There is a rumor that has been around Hollywood for decades that some of the greatest silent film comedy scripts were created by screen writers who would bribe wardens at a local insane asylum to allow a patient to sit in on their story meetings. Allegedly, some of the most hilarious moments in the history of comedic cinema came out of ideas from the minds of people who spent all of their time on locked wards. Even the craziest person in the world can give birth to an idea which is both brilliant and intelligible.
Ronald Ernest Paul, MD, is the member of the House of Representatives from the 14th Congressional District of Texas. He has run for President twice, the first time in 1988 as the candidate for the Libertarian Party. Paul is a man of many talents and has, over the course of his career, published newsletters about investing and the “Ron Paul Survival Report.” Paul is also a coin dealer who believes in home schooling. He is, in other words, a picture perfect member of Congress.
Paul came up with the idea some time ago that the activities of the Federal Reserve are conducted in secret and that the public should have the right to know how, when, and to whom the nation’s central bank lends it money. He has finally convinced enough of his peers about the validity of his concerns. Now, the Financial Services Committee has approved an amendment to allow government auditors the right to look at the entire balance sheet of the Federal Reserve. Paul’s quest to bring down the Fed has finally gotten to the point at which the Board of Governors needs to be concerned.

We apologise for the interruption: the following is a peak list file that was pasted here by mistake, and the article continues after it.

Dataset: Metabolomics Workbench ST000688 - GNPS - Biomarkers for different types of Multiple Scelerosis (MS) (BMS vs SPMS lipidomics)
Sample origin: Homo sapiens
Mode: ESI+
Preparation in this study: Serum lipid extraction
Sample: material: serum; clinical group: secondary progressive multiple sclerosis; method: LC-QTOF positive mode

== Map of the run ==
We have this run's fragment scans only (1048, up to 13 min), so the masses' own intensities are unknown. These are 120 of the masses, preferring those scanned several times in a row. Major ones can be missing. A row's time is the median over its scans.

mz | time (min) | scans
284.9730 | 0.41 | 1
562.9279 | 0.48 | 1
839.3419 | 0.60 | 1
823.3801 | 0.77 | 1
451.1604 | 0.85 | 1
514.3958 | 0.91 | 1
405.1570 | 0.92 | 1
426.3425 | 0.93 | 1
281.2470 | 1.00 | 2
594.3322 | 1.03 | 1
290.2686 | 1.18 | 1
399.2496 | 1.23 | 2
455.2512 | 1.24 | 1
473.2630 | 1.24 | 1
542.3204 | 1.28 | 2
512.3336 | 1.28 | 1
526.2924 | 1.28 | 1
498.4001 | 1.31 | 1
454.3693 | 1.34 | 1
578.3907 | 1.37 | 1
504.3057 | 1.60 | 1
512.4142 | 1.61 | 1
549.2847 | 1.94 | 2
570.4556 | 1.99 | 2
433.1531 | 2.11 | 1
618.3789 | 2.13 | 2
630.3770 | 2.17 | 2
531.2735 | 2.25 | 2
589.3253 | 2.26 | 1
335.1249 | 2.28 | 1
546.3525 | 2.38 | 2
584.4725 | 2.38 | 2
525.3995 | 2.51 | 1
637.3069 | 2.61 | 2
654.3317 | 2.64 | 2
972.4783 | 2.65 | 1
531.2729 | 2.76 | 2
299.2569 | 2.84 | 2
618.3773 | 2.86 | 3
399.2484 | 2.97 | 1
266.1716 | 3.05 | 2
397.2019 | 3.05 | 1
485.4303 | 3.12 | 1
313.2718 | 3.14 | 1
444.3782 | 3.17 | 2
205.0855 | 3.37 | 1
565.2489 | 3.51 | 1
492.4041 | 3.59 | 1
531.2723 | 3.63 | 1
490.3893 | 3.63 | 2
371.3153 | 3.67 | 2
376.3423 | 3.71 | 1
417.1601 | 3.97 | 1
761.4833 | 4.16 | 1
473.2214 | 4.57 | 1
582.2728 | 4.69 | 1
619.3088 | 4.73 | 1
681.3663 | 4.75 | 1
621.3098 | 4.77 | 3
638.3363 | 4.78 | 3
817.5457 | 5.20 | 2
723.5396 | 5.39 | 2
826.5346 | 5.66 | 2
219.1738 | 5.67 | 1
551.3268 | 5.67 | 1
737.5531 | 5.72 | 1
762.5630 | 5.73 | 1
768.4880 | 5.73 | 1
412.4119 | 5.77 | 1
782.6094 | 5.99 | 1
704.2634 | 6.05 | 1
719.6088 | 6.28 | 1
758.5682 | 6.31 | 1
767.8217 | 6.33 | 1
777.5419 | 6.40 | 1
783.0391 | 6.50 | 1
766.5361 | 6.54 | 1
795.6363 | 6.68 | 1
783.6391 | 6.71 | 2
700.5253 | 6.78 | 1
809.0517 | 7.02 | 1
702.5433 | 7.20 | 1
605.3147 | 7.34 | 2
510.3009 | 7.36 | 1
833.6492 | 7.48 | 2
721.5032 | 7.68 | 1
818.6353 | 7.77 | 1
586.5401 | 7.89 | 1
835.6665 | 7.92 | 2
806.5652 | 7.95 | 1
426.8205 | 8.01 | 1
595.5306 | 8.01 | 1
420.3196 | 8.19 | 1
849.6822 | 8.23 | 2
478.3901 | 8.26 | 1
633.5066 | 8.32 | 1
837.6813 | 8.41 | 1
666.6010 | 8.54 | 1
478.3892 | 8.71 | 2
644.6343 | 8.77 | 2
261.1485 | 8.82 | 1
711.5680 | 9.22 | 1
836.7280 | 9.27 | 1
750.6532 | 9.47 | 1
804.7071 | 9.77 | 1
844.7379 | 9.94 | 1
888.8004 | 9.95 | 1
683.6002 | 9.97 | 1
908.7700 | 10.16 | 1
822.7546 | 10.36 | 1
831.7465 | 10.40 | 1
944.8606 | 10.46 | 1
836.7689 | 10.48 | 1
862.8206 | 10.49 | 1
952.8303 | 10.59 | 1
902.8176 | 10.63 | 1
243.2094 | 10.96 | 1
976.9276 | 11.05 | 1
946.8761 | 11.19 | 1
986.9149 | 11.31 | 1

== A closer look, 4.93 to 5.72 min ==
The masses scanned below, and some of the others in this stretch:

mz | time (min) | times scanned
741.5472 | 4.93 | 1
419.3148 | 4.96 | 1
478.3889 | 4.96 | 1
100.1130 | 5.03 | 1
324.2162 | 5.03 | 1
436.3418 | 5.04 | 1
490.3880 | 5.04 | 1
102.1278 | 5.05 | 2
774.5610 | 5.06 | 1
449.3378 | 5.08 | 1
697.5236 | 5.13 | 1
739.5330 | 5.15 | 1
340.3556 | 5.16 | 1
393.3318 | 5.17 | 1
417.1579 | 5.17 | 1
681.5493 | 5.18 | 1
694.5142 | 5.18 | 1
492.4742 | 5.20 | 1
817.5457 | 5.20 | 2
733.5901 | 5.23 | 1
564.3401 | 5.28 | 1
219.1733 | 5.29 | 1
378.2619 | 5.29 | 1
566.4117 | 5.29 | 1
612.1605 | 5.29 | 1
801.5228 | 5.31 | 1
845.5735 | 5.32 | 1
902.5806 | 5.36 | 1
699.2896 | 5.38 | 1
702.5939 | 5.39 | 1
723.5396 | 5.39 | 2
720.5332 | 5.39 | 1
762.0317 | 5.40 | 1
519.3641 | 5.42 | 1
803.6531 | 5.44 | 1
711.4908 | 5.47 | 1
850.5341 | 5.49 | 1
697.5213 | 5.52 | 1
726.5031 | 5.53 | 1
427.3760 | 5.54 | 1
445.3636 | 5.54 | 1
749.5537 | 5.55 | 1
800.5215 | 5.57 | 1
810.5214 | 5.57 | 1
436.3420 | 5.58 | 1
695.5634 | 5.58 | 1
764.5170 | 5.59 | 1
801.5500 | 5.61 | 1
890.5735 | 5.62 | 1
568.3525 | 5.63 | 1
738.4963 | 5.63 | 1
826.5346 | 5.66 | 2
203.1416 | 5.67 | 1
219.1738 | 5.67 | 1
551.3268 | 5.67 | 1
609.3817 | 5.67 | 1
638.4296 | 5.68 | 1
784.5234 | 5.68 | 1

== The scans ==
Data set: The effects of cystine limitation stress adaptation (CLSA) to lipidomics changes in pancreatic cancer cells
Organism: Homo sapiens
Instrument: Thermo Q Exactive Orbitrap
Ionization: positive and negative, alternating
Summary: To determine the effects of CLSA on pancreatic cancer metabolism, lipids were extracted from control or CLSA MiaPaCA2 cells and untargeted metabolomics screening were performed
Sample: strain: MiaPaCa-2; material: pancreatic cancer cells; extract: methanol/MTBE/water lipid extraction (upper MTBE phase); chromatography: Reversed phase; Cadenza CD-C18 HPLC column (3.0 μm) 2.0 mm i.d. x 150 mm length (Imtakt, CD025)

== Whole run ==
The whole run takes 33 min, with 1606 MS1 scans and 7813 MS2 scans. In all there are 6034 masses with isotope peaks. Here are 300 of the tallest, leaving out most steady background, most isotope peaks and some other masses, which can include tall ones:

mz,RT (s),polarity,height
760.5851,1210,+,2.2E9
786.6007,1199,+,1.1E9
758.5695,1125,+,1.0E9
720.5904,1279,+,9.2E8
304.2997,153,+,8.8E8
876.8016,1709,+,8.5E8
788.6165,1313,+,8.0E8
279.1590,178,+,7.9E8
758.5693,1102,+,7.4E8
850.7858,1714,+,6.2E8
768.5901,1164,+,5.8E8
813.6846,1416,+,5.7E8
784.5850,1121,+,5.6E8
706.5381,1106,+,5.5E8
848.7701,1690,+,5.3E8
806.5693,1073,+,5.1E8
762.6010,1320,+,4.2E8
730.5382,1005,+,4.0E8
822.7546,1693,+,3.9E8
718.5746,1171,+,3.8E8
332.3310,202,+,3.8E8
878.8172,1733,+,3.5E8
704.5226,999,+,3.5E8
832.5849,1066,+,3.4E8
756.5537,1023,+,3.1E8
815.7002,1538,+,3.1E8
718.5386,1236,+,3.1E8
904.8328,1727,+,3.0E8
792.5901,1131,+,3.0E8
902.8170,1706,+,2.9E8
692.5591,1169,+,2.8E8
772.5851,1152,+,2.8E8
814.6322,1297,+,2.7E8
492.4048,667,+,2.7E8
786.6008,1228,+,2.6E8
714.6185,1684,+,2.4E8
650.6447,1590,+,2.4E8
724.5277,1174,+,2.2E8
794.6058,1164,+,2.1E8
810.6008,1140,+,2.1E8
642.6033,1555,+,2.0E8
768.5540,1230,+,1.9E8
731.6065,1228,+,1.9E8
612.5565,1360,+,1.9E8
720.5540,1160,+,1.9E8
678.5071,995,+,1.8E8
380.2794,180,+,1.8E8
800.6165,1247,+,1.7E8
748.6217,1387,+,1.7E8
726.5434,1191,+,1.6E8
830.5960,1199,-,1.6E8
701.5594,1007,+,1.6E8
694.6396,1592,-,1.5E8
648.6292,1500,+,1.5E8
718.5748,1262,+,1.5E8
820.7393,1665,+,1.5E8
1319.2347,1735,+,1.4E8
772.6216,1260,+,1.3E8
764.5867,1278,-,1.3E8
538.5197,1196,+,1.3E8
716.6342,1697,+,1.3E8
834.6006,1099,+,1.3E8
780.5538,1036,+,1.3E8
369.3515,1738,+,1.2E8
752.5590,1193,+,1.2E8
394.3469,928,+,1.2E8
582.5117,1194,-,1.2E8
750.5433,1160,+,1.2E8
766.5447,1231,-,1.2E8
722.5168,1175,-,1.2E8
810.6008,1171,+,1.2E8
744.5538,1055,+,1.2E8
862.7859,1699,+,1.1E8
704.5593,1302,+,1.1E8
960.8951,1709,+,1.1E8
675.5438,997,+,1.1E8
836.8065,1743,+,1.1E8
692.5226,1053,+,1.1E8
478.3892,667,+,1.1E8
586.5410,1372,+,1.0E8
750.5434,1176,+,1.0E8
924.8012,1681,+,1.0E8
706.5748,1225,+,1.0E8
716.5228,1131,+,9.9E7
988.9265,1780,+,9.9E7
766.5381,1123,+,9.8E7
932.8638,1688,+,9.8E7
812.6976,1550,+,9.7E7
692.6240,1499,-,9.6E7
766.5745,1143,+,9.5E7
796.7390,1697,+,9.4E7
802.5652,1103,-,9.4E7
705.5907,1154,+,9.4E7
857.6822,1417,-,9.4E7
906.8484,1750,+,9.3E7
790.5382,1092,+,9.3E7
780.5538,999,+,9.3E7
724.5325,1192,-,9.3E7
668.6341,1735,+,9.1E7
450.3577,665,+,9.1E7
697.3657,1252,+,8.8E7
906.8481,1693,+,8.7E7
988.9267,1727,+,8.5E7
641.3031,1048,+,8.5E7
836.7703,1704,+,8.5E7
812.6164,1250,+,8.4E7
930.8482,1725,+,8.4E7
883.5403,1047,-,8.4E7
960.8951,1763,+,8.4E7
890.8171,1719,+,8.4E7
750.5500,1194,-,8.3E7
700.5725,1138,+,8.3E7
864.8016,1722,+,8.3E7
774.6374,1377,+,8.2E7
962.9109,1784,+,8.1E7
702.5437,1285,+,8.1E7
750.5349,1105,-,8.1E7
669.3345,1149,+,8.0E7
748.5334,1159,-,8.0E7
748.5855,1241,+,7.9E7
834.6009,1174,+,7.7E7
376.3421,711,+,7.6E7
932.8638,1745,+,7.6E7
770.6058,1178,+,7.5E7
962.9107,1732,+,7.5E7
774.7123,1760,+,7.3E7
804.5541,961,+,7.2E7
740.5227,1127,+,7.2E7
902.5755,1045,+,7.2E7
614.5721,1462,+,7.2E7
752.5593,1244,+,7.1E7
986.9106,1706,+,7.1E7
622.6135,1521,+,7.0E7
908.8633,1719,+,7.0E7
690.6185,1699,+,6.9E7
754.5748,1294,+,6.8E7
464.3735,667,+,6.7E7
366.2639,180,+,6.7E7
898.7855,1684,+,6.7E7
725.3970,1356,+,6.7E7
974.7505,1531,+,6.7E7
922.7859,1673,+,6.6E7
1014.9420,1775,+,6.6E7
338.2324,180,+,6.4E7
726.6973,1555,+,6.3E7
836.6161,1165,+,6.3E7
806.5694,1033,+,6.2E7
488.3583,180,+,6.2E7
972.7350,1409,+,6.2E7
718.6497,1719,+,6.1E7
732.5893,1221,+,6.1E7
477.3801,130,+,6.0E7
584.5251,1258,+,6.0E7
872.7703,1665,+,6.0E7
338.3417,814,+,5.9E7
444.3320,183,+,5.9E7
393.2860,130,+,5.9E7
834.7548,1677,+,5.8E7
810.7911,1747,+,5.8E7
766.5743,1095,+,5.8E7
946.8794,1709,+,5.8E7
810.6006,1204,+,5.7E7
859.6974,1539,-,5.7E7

Paul’s amendment is part of a larger bill that intends to deal with the consequences that any future failure of large banks might have on the global credit markets. His program for the Fed may set a precedent that will serve as a model for the entire financial services industry.
The Fed’s argument against Paul’s proposal is simple and defensible. The agency keeps important secrets including which large banks need substantial amounts of money during hard times. The public cannot know these details because it would cause a national panic. What if it was common knowledge that Citigroup (NYSE:C) had borrowed $100 billion in emergency funds from the agency? Citi’s stock could lose 90% of its value in a day. The Fed wants to keep secrets to prevent runs on major banks. The Fed, its defenders would argue, is the home to impartial financial minds that have the best interests of the nation’s credit system at heart. The average person would not be able to stand the strain of watching the agency’s daily high wire act up close, certainly not during a crisis.